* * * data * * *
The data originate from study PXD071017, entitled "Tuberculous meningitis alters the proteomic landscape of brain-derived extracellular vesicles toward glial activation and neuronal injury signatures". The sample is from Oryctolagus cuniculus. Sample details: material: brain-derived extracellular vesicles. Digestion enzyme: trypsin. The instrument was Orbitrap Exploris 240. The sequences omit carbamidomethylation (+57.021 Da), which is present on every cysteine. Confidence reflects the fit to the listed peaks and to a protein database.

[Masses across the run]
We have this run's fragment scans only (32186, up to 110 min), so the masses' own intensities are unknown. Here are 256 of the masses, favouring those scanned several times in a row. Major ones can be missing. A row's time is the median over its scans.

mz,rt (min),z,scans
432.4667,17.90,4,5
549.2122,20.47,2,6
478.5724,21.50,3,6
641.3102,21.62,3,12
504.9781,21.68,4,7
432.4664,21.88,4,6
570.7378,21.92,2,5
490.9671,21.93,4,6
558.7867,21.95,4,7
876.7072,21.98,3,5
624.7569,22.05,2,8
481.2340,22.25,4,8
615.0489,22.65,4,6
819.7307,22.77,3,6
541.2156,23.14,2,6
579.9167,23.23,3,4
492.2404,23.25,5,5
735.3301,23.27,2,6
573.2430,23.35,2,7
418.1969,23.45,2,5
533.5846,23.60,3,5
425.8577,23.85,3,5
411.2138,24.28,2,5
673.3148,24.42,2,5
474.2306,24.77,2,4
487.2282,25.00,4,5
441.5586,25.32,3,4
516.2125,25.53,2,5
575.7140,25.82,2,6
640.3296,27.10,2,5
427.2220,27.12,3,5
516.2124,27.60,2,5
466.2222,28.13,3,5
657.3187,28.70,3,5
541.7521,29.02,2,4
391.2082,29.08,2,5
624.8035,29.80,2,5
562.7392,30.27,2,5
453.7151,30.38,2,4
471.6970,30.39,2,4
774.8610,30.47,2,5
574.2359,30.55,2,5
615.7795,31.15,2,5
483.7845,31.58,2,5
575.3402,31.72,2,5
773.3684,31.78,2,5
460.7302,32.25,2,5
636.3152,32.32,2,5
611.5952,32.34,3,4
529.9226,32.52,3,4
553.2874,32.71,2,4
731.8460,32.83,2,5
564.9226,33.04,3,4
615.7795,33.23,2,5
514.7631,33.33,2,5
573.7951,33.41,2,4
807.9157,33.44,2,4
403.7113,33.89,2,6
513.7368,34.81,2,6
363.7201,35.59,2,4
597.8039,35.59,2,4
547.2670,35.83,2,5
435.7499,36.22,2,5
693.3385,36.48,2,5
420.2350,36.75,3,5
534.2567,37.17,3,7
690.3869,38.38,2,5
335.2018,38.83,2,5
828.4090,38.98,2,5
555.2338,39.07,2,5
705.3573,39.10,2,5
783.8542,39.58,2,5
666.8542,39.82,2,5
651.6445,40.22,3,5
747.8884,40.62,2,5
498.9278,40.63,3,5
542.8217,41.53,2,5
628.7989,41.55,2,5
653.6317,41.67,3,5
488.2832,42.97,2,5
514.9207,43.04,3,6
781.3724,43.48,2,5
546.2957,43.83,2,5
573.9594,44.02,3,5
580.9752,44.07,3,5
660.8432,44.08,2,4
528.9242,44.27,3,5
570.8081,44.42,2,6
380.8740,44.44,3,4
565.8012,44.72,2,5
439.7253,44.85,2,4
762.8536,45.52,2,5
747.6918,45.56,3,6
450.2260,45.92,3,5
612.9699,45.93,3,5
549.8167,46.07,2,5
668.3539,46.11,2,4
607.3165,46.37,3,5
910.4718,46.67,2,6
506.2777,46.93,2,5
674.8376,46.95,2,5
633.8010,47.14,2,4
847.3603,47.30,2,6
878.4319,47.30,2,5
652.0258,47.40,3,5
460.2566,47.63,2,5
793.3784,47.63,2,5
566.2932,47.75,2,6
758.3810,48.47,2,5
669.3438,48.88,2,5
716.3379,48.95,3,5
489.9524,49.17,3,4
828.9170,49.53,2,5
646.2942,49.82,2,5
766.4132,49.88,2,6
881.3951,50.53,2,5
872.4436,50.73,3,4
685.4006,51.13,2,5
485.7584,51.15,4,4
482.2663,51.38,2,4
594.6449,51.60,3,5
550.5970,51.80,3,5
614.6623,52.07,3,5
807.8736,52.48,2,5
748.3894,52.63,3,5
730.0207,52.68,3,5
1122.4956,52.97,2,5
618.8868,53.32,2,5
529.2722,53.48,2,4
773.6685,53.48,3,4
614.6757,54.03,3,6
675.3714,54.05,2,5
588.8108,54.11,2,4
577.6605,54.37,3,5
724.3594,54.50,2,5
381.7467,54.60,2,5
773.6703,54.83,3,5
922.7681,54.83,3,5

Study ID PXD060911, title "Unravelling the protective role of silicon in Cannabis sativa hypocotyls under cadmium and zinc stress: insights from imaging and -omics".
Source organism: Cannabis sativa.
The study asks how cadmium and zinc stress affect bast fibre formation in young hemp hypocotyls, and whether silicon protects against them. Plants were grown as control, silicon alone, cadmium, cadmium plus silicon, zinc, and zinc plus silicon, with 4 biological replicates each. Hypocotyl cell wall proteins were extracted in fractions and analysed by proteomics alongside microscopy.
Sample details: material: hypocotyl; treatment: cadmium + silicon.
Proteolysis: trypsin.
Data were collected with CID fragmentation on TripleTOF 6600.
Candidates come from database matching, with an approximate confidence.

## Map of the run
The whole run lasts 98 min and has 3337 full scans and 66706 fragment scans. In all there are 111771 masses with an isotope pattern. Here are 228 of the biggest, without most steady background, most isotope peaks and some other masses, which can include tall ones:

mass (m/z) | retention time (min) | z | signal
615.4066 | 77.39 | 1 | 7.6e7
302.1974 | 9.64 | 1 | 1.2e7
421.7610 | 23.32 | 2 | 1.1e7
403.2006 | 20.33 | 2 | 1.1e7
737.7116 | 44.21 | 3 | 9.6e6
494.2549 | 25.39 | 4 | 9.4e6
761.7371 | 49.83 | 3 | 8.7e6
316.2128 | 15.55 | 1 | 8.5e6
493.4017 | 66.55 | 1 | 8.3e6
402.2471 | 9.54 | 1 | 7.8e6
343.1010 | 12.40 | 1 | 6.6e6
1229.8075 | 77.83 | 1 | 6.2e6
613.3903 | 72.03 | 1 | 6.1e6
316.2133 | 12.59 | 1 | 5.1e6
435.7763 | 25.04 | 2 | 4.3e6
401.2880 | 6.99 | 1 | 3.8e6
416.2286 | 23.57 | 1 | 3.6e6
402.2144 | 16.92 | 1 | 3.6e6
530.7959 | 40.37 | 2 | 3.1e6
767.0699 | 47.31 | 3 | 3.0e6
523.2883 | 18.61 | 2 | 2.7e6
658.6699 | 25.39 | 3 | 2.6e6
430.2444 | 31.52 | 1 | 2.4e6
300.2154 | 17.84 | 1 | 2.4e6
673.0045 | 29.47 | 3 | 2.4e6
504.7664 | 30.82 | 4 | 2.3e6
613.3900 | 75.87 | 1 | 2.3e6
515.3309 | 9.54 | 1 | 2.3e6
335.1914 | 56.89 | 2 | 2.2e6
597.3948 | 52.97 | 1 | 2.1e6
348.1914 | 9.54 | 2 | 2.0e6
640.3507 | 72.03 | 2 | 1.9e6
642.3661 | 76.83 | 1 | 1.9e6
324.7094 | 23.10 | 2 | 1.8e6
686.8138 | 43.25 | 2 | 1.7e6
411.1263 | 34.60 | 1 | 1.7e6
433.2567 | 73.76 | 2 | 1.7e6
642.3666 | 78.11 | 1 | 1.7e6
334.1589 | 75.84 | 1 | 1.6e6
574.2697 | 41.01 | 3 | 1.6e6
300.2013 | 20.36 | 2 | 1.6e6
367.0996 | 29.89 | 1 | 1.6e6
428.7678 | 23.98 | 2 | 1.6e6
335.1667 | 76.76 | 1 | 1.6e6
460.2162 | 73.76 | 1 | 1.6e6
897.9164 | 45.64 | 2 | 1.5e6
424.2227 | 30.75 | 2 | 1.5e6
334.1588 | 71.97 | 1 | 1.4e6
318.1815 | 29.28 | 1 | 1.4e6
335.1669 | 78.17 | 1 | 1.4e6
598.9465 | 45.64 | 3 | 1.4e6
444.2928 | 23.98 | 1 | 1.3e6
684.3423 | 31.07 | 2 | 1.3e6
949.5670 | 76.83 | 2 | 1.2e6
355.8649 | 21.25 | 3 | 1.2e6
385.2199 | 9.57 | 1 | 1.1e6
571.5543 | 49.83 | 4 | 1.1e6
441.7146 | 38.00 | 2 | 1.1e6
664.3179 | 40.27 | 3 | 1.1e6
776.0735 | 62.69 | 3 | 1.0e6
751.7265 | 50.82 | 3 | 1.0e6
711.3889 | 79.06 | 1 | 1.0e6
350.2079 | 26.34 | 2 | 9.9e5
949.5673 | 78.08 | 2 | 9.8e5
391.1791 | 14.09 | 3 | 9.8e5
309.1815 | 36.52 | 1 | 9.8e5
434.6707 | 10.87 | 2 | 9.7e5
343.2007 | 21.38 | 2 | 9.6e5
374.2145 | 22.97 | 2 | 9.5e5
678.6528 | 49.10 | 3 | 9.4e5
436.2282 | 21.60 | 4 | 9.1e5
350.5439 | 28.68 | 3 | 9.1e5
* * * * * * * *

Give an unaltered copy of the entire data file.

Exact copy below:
The data originate from study PXD071017, entitled "Tuberculous meningitis alters the proteomic landscape of brain-derived extracellular vesicles toward glial activation and neuronal injury signatures". The sample is from Oryctolagus cuniculus. Sample details: material: brain-derived extracellular vesicles. Digestion enzyme: trypsin. The instrument was Orbitrap Exploris 240. The sequences omit carbamidomethylation (+57.021 Da), which is present on every cysteine. Confidence reflects the fit to the listed peaks and to a protein database.

[Masses across the run]
We have this run's fragment scans only (32186, up to 110 min), so the masses' own intensities are unknown. Here are 256 of the masses, favouring those scanned several times in a row. Major ones can be missing. A row's time is the median over its scans.

mz,rt (min),z,scans
432.4667,17.90,4,5
549.2122,20.47,2,6
478.5724,21.50,3,6
641.3102,21.62,3,12
504.9781,21.68,4,7
432.4664,21.88,4,6
570.7378,21.92,2,5
490.9671,21.93,4,6
558.7867,21.95,4,7
876.7072,21.98,3,5
624.7569,22.05,2,8
481.2340,22.25,4,8
615.0489,22.65,4,6
819.7307,22.77,3,6
541.2156,23.14,2,6
579.9167,23.23,3,4
492.2404,23.25,5,5
735.3301,23.27,2,6
573.2430,23.35,2,7
418.1969,23.45,2,5
533.5846,23.60,3,5
425.8577,23.85,3,5
411.2138,24.28,2,5
673.3148,24.42,2,5
474.2306,24.77,2,4
487.2282,25.00,4,5
441.5586,25.32,3,4
516.2125,25.53,2,5
575.7140,25.82,2,6
640.3296,27.10,2,5
427.2220,27.12,3,5
516.2124,27.60,2,5
466.2222,28.13,3,5
657.3187,28.70,3,5
541.7521,29.02,2,4
391.2082,29.08,2,5
624.8035,29.80,2,5
562.7392,30.27,2,5
453.7151,30.38,2,4
471.6970,30.39,2,4
774.8610,30.47,2,5
574.2359,30.55,2,5
615.7795,31.15,2,5
483.7845,31.58,2,5
575.3402,31.72,2,5
773.3684,31.78,2,5
460.7302,32.25,2,5
636.3152,32.32,2,5
611.5952,32.34,3,4
529.9226,32.52,3,4
553.2874,32.71,2,4
731.8460,32.83,2,5
564.9226,33.04,3,4
615.7795,33.23,2,5
514.7631,33.33,2,5
573.7951,33.41,2,4
807.9157,33.44,2,4
403.7113,33.89,2,6
513.7368,34.81,2,6
363.7201,35.59,2,4
597.8039,35.59,2,4
547.2670,35.83,2,5
435.7499,36.22,2,5
693.3385,36.48,2,5
420.2350,36.75,3,5
534.2567,37.17,3,7
690.3869,38.38,2,5
335.2018,38.83,2,5
828.4090,38.98,2,5
555.2338,39.07,2,5
705.3573,39.10,2,5
783.8542,39.58,2,5
666.8542,39.82,2,5
651.6445,40.22,3,5
747.8884,40.62,2,5
498.9278,40.63,3,5
542.8217,41.53,2,5
628.7989,41.55,2,5
653.6317,41.67,3,5
488.2832,42.97,2,5
514.9207,43.04,3,6
781.3724,43.48,2,5
546.2957,43.83,2,5
573.9594,44.02,3,5
580.9752,44.07,3,5
660.8432,44.08,2,4
528.9242,44.27,3,5
570.8081,44.42,2,6
380.8740,44.44,3,4
565.8012,44.72,2,5
439.7253,44.85,2,4
762.8536,45.52,2,5
747.6918,45.56,3,6
450.2260,45.92,3,5
612.9699,45.93,3,5
549.8167,46.07,2,5
668.3539,46.11,2,4
607.3165,46.37,3,5
910.4718,46.67,2,6
506.2777,46.93,2,5
674.8376,46.95,2,5
633.8010,47.14,2,4
847.3603,47.30,2,6
878.4319,47.30,2,5
652.0258,47.40,3,5
460.2566,47.63,2,5
793.3784,47.63,2,5
566.2932,47.75,2,6
758.3810,48.47,2,5
669.3438,48.88,2,5
716.3379,48.95,3,5
489.9524,49.17,3,4
828.9170,49.53,2,5
646.2942,49.82,2,5
766.4132,49.88,2,6
881.3951,50.53,2,5
872.4436,50.73,3,4
685.4006,51.13,2,5
485.7584,51.15,4,4
482.2663,51.38,2,4
594.6449,51.60,3,5
550.5970,51.80,3,5
614.6623,52.07,3,5
807.8736,52.48,2,5
748.3894,52.63,3,5
730.0207,52.68,3,5
1122.4956,52.97,2,5
618.8868,53.32,2,5
529.2722,53.48,2,4
773.6685,53.48,3,4
614.6757,54.03,3,6
675.3714,54.05,2,5
588.8108,54.11,2,4
577.6605,54.37,3,5
724.3594,54.50,2,5
381.7467,54.60,2,5
773.6703,54.83,3,5
922.7681,54.83,3,5

Study ID PXD060911, title "Unravelling the protective role of silicon in Cannabis sativa hypocotyls under cadmium and zinc stress: insights from imaging and -omics".
Source organism: Cannabis sativa.
The study asks how cadmium and zinc stress affect bast fibre formation in young hemp hypocotyls, and whether silicon protects against them. Plants were grown as control, silicon alone, cadmium, cadmium plus silicon, zinc, and zinc plus silicon, with 4 biological replicates each. Hypocotyl cell wall proteins were extracted in fractions and analysed by proteomics alongside microscopy.
Sample details: material: hypocotyl; treatment: cadmium + silicon.
Proteolysis: trypsin.
Data were collected with CID fragmentation on TripleTOF 6600.
Candidates come from database matching, with an approximate confidence.

## Map of the run
The whole run lasts 98 min and has 3337 full scans and 66706 fragment scans. In all there are 111771 masses with an isotope pattern. Here are 228 of the biggest, without most steady background, most isotope peaks and some other masses, which can include tall ones:

mass (m/z) | retention time (min) | z | signal
615.4066 | 77.39 | 1 | 7.6e7
302.1974 | 9.64 | 1 | 1.2e7
421.7610 | 23.32 | 2 | 1.1e7
403.2006 | 20.33 | 2 | 1.1e7
737.7116 | 44.21 | 3 | 9.6e6
494.2549 | 25.39 | 4 | 9.4e6
761.7371 | 49.83 | 3 | 8.7e6
316.2128 | 15.55 | 1 | 8.5e6
493.4017 | 66.55 | 1 | 8.3e6
402.2471 | 9.54 | 1 | 7.8e6
343.1010 | 12.40 | 1 | 6.6e6
1229.8075 | 77.83 | 1 | 6.2e6
613.3903 | 72.03 | 1 | 6.1e6
316.2133 | 12.59 | 1 | 5.1e6
435.7763 | 25.04 | 2 | 4.3e6
401.2880 | 6.99 | 1 | 3.8e6
416.2286 | 23.57 | 1 | 3.6e6
402.2144 | 16.92 | 1 | 3.6e6
530.7959 | 40.37 | 2 | 3.1e6
767.0699 | 47.31 | 3 | 3.0e6
523.2883 | 18.61 | 2 | 2.7e6
658.6699 | 25.39 | 3 | 2.6e6
430.2444 | 31.52 | 1 | 2.4e6
300.2154 | 17.84 | 1 | 2.4e6
673.0045 | 29.47 | 3 | 2.4e6
504.7664 | 30.82 | 4 | 2.3e6
613.3900 | 75.87 | 1 | 2.3e6
515.3309 | 9.54 | 1 | 2.3e6
335.1914 | 56.89 | 2 | 2.2e6
597.3948 | 52.97 | 1 | 2.1e6
348.1914 | 9.54 | 2 | 2.0e6
640.3507 | 72.03 | 2 | 1.9e6
642.3661 | 76.83 | 1 | 1.9e6
324.7094 | 23.10 | 2 | 1.8e6
686.8138 | 43.25 | 2 | 1.7e6
411.1263 | 34.60 | 1 | 1.7e6
433.2567 | 73.76 | 2 | 1.7e6
642.3666 | 78.11 | 1 | 1.7e6
334.1589 | 75.84 | 1 | 1.6e6
574.2697 | 41.01 | 3 | 1.6e6
300.2013 | 20.36 | 2 | 1.6e6
367.0996 | 29.89 | 1 | 1.6e6
428.7678 | 23.98 | 2 | 1.6e6
335.1667 | 76.76 | 1 | 1.6e6
460.2162 | 73.76 | 1 | 1.6e6
897.9164 | 45.64 | 2 | 1.5e6
424.2227 | 30.75 | 2 | 1.5e6
334.1588 | 71.97 | 1 | 1.4e6
318.1815 | 29.28 | 1 | 1.4e6
335.1669 | 78.17 | 1 | 1.4e6
598.9465 | 45.64 | 3 | 1.4e6
444.2928 | 23.98 | 1 | 1.3e6
684.3423 | 31.07 | 2 | 1.3e6
949.5670 | 76.83 | 2 | 1.2e6
355.8649 | 21.25 | 3 | 1.2e6
385.2199 | 9.57 | 1 | 1.1e6
571.5543 | 49.83 | 4 | 1.1e6
441.7146 | 38.00 | 2 | 1.1e6
664.3179 | 40.27 | 3 | 1.1e6
776.0735 | 62.69 | 3 | 1.0e6
751.7265 | 50.82 | 3 | 1.0e6
711.3889 | 79.06 | 1 | 1.0e6
350.2079 | 26.34 | 2 | 9.9e5
949.5673 | 78.08 | 2 | 9.8e5
391.1791 | 14.09 | 3 | 9.8e5
309.1815 | 36.52 | 1 | 9.8e5
434.6707 | 10.87 | 2 | 9.7e5
343.2007 | 21.38 | 2 | 9.6e5
374.2145 | 22.97 | 2 | 9.5e5
678.6528 | 49.10 | 3 | 9.4e5
436.2282 | 21.60 | 4 | 9.1e5
350.5439 | 28.68 | 3 | 9.1e5